Ginny & Georgia EP Sarah Lampert Discusses Mother & Daughter Feud, Ginny’s Self-Harming


There has been no shortage of relationship drama or teenage angst on Ginny & Georgia Season 2.

TV Fanatic chatted with Executive Producer Sarah Lampert about the mother-and-daughter feud, Georgia’s relationships, the focus on mental health, and the possibility of future seasons.

Check it out below.

Hi Sarah. I’ve always enjoyed the series. So, at the beginning of Ginny and Georgia Season 2, mother and daughter are on opposite sides. How important was it for you to push them apart and then show them repairing their relationship?

Oh, it was everything. So, we always follow three main arcs of the Season. There’s Ginny’s Arc, there’s George’s Arc, and then we give equal credence to the Ginny and Georgia relationship arc.

Season One was all about breaking these characters down and breaking these characters apart. Ginny & Georgia Season 2 was about the slow, albeit very slow, rebuilding of their relationship and rebuilding of these characters’ back up. Right.

Adding on to that, the show’s tagline always says it’s about Ginny and Georgia against a world. How does Ginny come to terms with what she’s learned about her mother?

In Season 2, we see Ginny fight through many emotions and go through a real journey to come to terms with what she knows about her mother. By the end, they both understand each other a little more, and they’re on each other side again by the end of the season, but they do not start that way.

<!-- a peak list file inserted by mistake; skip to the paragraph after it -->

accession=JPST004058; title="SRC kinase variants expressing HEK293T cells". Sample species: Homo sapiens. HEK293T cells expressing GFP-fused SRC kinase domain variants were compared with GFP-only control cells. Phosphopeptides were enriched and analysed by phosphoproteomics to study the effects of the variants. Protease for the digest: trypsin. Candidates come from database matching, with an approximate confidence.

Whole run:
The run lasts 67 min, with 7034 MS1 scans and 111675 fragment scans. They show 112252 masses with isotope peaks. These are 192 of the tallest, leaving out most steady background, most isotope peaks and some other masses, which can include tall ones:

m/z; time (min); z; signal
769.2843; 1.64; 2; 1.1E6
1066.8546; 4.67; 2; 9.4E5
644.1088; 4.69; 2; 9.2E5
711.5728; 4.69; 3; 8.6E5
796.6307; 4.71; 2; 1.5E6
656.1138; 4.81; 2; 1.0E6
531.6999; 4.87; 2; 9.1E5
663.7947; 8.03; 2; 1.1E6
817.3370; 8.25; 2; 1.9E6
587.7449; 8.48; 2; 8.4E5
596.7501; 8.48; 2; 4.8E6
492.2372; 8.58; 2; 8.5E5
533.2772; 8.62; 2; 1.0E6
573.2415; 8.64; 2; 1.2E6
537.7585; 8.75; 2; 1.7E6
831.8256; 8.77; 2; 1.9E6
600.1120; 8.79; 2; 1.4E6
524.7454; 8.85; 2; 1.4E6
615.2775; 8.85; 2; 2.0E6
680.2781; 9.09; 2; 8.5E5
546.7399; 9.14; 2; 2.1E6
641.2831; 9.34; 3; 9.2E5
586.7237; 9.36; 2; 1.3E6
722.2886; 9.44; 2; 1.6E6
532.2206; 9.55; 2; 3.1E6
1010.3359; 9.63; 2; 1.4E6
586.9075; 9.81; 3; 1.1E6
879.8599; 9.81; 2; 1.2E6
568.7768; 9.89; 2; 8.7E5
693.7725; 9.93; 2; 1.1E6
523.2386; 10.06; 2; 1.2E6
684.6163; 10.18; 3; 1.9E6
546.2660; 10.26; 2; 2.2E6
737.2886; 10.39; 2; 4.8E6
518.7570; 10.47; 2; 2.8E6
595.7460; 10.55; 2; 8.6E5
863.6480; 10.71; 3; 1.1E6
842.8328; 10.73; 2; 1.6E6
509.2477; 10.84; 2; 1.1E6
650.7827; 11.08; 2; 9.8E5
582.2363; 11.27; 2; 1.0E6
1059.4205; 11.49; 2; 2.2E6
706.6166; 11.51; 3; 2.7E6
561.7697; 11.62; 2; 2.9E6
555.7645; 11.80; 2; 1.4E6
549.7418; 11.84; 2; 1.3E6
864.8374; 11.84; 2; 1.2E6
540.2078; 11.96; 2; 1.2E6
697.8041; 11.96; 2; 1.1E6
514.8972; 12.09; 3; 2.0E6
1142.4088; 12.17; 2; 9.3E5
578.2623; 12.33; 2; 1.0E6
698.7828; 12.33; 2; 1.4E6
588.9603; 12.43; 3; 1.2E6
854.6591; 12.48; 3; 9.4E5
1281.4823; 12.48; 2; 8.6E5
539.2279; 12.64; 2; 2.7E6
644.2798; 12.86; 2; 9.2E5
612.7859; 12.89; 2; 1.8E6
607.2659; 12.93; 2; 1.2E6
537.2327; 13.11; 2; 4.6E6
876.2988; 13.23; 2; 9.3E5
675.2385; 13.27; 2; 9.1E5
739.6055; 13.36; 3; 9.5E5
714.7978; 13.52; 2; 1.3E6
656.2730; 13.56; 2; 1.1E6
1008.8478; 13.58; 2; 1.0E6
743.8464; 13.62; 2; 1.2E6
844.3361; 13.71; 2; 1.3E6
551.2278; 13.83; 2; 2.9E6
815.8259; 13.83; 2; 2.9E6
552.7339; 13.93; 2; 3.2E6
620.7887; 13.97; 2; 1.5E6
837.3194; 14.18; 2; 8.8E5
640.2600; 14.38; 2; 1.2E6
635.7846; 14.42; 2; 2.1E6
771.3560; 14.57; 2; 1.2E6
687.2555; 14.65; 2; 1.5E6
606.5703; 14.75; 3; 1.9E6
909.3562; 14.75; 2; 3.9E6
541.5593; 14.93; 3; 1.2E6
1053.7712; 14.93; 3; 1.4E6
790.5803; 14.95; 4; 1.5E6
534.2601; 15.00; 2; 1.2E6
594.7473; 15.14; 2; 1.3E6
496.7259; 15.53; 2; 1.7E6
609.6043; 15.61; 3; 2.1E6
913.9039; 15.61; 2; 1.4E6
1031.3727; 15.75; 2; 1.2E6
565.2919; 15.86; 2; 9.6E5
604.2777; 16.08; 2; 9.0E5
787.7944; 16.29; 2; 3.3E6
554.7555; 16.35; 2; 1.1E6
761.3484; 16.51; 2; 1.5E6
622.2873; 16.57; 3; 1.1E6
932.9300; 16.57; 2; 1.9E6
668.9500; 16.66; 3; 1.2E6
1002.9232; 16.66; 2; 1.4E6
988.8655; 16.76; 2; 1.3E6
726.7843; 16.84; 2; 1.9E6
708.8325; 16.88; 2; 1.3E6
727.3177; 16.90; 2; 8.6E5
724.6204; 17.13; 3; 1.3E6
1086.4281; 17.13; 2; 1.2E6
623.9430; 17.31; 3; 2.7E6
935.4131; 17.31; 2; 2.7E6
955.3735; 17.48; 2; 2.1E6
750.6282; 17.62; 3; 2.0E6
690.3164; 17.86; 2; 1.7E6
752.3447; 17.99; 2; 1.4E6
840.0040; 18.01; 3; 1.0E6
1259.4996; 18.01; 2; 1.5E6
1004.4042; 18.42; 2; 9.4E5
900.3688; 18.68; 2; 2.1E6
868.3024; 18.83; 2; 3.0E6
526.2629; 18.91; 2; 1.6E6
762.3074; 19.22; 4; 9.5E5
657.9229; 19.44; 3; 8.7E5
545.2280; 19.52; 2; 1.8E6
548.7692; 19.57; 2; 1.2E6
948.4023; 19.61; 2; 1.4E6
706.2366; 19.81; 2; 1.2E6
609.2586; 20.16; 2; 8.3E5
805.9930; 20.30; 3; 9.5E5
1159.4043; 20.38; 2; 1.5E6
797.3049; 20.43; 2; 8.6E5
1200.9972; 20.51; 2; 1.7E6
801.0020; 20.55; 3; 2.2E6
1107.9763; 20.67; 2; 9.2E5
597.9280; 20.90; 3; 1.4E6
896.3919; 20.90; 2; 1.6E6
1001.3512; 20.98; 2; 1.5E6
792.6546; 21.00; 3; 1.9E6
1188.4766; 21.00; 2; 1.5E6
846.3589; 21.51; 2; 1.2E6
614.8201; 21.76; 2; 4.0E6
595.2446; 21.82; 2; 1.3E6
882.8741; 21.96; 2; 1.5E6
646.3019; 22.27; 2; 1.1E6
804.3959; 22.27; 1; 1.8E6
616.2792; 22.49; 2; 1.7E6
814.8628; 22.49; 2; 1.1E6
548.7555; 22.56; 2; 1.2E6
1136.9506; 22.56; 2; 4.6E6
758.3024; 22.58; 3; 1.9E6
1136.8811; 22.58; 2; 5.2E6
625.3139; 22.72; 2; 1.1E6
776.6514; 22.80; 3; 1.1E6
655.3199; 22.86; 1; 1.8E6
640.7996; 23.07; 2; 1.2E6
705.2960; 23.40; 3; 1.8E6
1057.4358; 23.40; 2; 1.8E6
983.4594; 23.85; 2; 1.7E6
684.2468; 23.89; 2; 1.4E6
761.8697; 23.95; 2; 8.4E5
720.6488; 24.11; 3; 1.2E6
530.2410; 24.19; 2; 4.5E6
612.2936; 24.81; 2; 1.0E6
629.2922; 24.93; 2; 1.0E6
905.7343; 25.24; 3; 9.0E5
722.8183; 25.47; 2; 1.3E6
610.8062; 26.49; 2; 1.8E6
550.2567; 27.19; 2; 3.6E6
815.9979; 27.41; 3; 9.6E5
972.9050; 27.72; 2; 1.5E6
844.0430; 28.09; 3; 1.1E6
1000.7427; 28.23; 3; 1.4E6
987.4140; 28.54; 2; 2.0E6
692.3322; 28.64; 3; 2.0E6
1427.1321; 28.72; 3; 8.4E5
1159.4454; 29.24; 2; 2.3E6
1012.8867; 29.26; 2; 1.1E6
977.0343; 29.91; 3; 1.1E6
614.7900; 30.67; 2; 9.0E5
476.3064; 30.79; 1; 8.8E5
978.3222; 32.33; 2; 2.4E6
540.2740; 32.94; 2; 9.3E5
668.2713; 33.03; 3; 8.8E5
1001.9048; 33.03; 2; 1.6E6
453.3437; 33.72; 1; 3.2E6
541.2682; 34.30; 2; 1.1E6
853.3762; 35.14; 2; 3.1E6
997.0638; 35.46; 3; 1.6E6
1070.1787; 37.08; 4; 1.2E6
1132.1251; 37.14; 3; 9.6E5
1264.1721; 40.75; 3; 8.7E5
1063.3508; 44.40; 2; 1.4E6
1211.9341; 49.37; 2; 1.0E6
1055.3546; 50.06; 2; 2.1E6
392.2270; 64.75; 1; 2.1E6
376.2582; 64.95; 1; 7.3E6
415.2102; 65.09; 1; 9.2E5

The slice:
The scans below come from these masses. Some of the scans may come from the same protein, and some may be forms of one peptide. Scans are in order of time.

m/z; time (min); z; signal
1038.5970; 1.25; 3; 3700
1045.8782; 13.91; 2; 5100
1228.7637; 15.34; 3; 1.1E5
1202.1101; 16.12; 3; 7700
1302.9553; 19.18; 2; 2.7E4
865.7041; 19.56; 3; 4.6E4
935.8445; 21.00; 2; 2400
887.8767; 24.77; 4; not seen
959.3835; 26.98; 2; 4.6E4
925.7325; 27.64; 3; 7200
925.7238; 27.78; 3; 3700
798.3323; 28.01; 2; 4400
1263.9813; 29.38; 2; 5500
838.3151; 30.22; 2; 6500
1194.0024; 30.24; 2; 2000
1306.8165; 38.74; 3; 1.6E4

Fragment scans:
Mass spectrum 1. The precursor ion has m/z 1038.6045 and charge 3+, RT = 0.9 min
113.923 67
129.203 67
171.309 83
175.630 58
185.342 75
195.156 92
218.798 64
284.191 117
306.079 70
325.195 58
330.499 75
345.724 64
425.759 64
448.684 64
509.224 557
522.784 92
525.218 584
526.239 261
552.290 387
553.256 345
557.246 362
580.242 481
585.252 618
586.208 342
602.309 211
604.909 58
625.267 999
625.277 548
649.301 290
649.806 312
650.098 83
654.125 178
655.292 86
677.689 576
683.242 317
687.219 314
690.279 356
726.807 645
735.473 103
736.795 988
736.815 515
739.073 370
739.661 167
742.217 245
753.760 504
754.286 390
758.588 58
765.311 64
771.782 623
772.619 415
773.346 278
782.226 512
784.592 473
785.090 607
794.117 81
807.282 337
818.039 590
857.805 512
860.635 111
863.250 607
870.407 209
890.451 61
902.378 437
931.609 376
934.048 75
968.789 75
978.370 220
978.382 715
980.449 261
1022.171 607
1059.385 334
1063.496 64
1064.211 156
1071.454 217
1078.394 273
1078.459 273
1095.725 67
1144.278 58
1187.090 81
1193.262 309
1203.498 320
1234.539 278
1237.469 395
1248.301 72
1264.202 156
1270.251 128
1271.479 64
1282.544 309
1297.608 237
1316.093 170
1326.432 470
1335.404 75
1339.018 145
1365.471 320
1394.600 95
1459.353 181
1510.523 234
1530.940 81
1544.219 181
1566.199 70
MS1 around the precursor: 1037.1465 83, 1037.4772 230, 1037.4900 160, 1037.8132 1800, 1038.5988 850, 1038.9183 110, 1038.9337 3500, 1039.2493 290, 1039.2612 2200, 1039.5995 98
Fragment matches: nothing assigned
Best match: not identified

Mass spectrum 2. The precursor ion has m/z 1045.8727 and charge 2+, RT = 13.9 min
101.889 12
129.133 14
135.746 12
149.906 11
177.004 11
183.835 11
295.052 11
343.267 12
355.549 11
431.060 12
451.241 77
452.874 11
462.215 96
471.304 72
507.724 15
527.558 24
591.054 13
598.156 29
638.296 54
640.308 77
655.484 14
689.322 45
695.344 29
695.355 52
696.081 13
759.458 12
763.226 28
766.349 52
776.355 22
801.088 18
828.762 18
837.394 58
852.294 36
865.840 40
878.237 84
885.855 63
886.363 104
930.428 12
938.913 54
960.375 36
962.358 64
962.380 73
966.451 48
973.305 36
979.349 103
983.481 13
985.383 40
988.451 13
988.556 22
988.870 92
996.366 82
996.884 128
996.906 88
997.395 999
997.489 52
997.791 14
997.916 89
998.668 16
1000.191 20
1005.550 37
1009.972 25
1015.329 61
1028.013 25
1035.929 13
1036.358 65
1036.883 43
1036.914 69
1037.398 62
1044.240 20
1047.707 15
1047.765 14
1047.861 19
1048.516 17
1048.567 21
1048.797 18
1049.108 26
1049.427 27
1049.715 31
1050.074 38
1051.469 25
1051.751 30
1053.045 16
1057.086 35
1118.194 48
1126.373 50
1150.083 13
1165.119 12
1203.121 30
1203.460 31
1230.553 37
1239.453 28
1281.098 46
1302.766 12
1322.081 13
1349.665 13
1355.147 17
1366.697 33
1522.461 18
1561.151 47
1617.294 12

Watching these two come back together is what season two is all about. But I think the asterisk to that is that PI Cordova conversation he has with Ginny at the end of the season, which is your mom’s a dangerous person like she’s dangerous. If this happens again, you’re partly responsible.

I think that resonates with Ginny because she’s like the audience. We’re on Georgia’s side, and we love Georgia. However, he’s not wrong. That’s not a lie, and she does play God. I think the bigger question of the series for Ginny is whether she should fully forgive Mother.

What is the correct answer? And we purposefully ask that question and don’t answer it. So, everyone will have a different opinion.

That’ll be a lot of fun. Yes, I love Georgia and Brianne, who plays her. She’s so fun.